Eight more businesses have been cited by Maine health authorities since mid-September for violating the state’s COVID-19 prevention measures as the numbers of cases and deaths from the infectious disease continue to grow in Maine.

Businesses that recently were issued citations include Pat’s Pizza in Portland for failure to require customers to wear masks when not seated. Others are spread out across the state and include restaurants, a pool hall in Bangor and a campground in Millinocket.

Since the state reopened nonessential businesses and issued the new pandemic safety guidelines, Maine’s Health Inspection Program has issued “imminent health hazard” citations to 24 businesses across the state for violating them. The pace of citations issued has increased recently, with all but one business, Petrillo’s restaurant in Freeport, cited since Aug. 20, according to state records.

The state Health Inspection Program has always taken complaints and license violations seriously, and will encourage compliance and take enforcement action when appropriate to protect public health and safety, Department of Health and Human Services spokeswoman Jackie Farwell said.

“Licensing action results from failure to comply with health and safety requirements,” Farwell said. “It does not fluctuate depending on the current prevalence of COVID-19.”

An imminent health hazard citation gives an establishment 30 days to come into compliance or risk losing its operating license and incurring expensive fines. All businesses disciplined by the state received prior warnings of noncompliance triggered by public complaints, DHHS said.

Two of the cited businesses, 45th Parallel Woodfired Grill in Oquossoc and Eureka Hall in Stockholm, had their operating licenses suspended last month for noncompliance. Both licenses were reinstated a day after suspension. Only one establishment, Rick’s Cafe in Naples, still has a suspended operating license, which the business is appealing, Farwell said.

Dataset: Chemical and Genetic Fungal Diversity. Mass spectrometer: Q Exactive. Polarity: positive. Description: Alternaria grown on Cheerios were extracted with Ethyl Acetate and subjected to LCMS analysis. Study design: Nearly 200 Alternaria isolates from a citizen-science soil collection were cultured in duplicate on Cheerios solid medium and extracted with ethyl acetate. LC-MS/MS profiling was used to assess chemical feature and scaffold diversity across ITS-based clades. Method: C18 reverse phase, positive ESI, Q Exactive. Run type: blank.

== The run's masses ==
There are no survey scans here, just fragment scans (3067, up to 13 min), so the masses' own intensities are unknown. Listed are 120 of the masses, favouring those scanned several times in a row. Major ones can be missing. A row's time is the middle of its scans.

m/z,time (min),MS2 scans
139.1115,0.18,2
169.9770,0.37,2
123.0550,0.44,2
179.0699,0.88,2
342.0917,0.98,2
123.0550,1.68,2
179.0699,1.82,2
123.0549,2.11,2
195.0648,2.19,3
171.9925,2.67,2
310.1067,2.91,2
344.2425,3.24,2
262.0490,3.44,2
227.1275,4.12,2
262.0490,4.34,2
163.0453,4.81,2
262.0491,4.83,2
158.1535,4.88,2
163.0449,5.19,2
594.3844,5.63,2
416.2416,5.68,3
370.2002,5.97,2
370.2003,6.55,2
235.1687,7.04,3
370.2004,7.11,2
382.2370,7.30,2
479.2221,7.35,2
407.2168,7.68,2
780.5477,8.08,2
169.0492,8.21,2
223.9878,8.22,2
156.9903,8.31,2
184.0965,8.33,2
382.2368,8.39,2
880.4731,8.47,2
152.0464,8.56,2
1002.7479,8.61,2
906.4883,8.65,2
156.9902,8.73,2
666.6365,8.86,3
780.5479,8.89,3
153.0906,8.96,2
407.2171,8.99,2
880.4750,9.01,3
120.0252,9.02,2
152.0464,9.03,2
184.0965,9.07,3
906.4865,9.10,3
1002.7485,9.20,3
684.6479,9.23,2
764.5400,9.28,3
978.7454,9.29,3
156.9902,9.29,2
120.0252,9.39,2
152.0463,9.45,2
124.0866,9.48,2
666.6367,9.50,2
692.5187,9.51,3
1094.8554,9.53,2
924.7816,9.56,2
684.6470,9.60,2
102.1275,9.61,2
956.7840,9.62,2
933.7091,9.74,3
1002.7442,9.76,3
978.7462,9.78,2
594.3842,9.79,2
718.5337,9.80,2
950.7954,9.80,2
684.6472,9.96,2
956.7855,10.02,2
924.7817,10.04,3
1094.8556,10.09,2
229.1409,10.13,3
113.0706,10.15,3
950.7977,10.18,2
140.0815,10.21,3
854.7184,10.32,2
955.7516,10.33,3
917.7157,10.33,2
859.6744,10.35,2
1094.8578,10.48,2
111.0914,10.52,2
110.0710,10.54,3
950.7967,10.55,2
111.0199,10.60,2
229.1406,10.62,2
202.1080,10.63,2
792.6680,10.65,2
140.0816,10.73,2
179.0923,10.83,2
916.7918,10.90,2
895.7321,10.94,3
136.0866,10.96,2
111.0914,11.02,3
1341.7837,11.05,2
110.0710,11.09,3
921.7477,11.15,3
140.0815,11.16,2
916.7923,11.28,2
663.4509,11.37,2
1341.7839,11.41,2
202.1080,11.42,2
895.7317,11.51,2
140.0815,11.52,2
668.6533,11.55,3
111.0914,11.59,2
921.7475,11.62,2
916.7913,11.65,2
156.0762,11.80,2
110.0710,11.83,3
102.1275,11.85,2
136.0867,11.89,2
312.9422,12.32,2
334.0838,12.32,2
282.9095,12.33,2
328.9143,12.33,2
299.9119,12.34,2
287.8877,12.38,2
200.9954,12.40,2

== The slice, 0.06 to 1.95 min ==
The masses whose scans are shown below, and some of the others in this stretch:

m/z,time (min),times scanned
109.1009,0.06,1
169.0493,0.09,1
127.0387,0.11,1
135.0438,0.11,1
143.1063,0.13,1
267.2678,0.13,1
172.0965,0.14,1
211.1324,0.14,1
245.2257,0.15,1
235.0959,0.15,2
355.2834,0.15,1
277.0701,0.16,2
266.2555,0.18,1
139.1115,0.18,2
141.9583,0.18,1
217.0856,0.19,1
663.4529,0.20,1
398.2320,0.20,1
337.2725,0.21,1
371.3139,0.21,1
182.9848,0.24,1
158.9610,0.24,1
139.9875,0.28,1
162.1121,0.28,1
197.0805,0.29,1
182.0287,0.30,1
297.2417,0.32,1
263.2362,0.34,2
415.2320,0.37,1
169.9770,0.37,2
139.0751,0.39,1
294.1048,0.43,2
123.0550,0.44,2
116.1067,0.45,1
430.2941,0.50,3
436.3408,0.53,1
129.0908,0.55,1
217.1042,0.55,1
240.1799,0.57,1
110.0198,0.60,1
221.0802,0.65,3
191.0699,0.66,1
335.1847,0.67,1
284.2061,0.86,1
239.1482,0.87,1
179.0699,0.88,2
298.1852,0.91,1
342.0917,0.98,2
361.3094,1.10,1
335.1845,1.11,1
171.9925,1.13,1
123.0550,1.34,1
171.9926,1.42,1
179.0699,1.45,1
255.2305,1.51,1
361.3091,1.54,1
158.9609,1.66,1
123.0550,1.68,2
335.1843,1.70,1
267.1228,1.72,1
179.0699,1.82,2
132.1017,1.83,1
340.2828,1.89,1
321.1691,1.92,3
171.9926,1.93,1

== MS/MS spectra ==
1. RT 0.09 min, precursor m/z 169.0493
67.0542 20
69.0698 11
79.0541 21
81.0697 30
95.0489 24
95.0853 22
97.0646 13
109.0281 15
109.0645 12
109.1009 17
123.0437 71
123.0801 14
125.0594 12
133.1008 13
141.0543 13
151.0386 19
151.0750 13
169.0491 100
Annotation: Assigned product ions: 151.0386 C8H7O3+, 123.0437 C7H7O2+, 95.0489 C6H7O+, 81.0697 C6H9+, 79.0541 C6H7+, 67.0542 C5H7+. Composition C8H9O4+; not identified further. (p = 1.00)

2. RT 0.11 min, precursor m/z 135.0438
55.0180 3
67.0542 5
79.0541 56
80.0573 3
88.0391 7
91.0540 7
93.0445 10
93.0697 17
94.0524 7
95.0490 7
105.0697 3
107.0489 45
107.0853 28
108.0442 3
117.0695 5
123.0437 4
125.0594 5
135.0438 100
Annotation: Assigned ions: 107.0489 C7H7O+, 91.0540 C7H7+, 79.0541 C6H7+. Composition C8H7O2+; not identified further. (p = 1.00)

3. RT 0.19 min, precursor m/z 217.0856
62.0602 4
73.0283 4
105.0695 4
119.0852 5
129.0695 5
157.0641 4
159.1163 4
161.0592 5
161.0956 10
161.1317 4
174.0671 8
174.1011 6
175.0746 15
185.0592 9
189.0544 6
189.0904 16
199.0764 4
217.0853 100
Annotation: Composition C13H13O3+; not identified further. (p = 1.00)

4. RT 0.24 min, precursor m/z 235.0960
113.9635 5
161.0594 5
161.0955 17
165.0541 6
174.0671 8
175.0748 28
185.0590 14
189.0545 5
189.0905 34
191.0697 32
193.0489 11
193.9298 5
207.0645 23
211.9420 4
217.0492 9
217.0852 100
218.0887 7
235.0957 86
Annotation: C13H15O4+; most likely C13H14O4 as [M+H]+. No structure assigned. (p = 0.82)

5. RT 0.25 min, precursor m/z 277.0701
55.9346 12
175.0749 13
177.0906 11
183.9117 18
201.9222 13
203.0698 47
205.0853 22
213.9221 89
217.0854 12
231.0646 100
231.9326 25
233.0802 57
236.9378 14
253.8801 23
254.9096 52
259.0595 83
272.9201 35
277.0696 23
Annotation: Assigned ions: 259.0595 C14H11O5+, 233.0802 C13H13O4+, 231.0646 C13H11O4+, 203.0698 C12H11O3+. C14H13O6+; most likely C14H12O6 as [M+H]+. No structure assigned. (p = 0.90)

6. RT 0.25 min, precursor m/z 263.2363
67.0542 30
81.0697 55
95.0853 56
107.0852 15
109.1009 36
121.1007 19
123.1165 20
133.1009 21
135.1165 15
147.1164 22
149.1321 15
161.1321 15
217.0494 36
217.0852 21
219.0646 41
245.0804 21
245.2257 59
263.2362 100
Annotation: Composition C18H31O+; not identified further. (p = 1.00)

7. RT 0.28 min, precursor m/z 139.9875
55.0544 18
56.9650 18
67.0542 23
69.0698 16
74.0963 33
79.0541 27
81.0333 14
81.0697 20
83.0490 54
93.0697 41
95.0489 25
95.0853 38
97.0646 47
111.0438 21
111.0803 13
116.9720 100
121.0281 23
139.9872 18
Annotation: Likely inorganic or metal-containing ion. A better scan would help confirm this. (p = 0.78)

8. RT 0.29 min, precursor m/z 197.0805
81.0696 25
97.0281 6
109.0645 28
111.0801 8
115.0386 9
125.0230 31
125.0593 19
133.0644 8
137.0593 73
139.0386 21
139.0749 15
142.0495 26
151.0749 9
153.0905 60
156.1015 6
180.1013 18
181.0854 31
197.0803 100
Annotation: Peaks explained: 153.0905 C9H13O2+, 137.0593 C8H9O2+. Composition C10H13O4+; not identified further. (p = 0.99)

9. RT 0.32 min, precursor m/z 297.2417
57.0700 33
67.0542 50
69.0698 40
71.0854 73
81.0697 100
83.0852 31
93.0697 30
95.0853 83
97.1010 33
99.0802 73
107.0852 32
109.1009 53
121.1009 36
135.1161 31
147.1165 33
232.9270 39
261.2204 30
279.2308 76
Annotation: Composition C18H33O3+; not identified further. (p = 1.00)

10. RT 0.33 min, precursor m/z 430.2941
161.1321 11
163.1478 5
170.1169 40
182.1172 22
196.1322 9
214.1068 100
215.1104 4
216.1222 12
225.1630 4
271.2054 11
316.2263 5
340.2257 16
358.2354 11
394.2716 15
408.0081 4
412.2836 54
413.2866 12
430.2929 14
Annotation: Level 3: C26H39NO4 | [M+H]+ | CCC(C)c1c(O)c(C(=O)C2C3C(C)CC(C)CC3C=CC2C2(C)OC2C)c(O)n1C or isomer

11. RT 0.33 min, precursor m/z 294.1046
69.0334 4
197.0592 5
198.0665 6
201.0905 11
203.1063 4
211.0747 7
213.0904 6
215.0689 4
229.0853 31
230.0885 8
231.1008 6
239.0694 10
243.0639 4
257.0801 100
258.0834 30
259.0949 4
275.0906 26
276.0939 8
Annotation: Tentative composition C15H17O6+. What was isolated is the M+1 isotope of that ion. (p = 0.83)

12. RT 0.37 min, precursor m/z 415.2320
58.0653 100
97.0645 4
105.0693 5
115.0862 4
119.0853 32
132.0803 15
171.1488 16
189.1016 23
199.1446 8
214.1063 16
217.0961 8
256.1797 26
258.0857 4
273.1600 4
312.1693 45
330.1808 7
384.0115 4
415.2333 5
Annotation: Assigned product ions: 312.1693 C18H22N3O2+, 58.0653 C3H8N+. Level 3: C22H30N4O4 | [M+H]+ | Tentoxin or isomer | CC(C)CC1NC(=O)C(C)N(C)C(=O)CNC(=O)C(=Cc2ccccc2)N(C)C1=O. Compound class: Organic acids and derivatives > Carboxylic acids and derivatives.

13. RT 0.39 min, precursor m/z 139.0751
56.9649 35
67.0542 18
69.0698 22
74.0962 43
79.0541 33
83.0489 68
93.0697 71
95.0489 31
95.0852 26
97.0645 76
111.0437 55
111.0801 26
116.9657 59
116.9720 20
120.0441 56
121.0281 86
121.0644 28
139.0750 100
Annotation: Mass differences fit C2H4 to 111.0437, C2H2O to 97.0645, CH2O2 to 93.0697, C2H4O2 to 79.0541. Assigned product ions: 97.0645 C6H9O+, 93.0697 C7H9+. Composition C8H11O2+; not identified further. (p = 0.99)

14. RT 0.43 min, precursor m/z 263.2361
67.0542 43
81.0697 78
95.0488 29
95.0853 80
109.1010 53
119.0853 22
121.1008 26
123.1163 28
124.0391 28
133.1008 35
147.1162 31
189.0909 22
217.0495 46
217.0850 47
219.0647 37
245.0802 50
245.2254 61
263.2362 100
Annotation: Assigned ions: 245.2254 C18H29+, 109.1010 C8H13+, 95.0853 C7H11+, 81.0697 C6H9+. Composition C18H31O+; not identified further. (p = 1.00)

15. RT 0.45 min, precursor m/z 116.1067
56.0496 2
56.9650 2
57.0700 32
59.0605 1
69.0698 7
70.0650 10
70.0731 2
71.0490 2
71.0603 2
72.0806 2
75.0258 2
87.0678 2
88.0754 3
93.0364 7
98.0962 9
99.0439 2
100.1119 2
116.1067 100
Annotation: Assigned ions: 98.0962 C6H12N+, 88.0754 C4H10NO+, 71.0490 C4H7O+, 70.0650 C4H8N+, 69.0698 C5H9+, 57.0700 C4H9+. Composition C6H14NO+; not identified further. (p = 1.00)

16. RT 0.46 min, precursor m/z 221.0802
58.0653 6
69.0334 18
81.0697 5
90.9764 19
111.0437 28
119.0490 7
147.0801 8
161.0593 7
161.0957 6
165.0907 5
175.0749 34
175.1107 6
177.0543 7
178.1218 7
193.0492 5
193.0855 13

Another business that has received multiple citations, Sunday River Brewing Co. in Bethel, has agreed to comply with state rules, but Farwell said DHHS recently received another complaint about the business that it is investigating.

Most of the businesses that have received health hazard citations are restaurants. In almost every case, the business was cited for not enforcing mask-wearing or social distancing requirements for patrons and/or employees.

Recently disciplined establishments include Abol Bridge Campground in Millinocket, Shelby’s Deli in Oakland, Rack City pool hall in Bangor, Limerick Village Variety in Limerick, Pond Town Pub in Winthrop, Eureka Hall in Stockholm, Tailgate Bar and Grill in Gray and Charleez Hill music venue in Lebanon.

Rack City owner Corey Hanson said he thought he was following the rules when he installed plexiglass in front of the bar but did not require bartenders to wear masks. The pool hall and bar was cited on Sept. 18 for precisely that reason.

“We were under the impression they only had to wear them when they came in and when they were walking around,” Hanson said. “I guess things have changed – someone could have let me know things have changed. I wasn’t trying to defy the law.”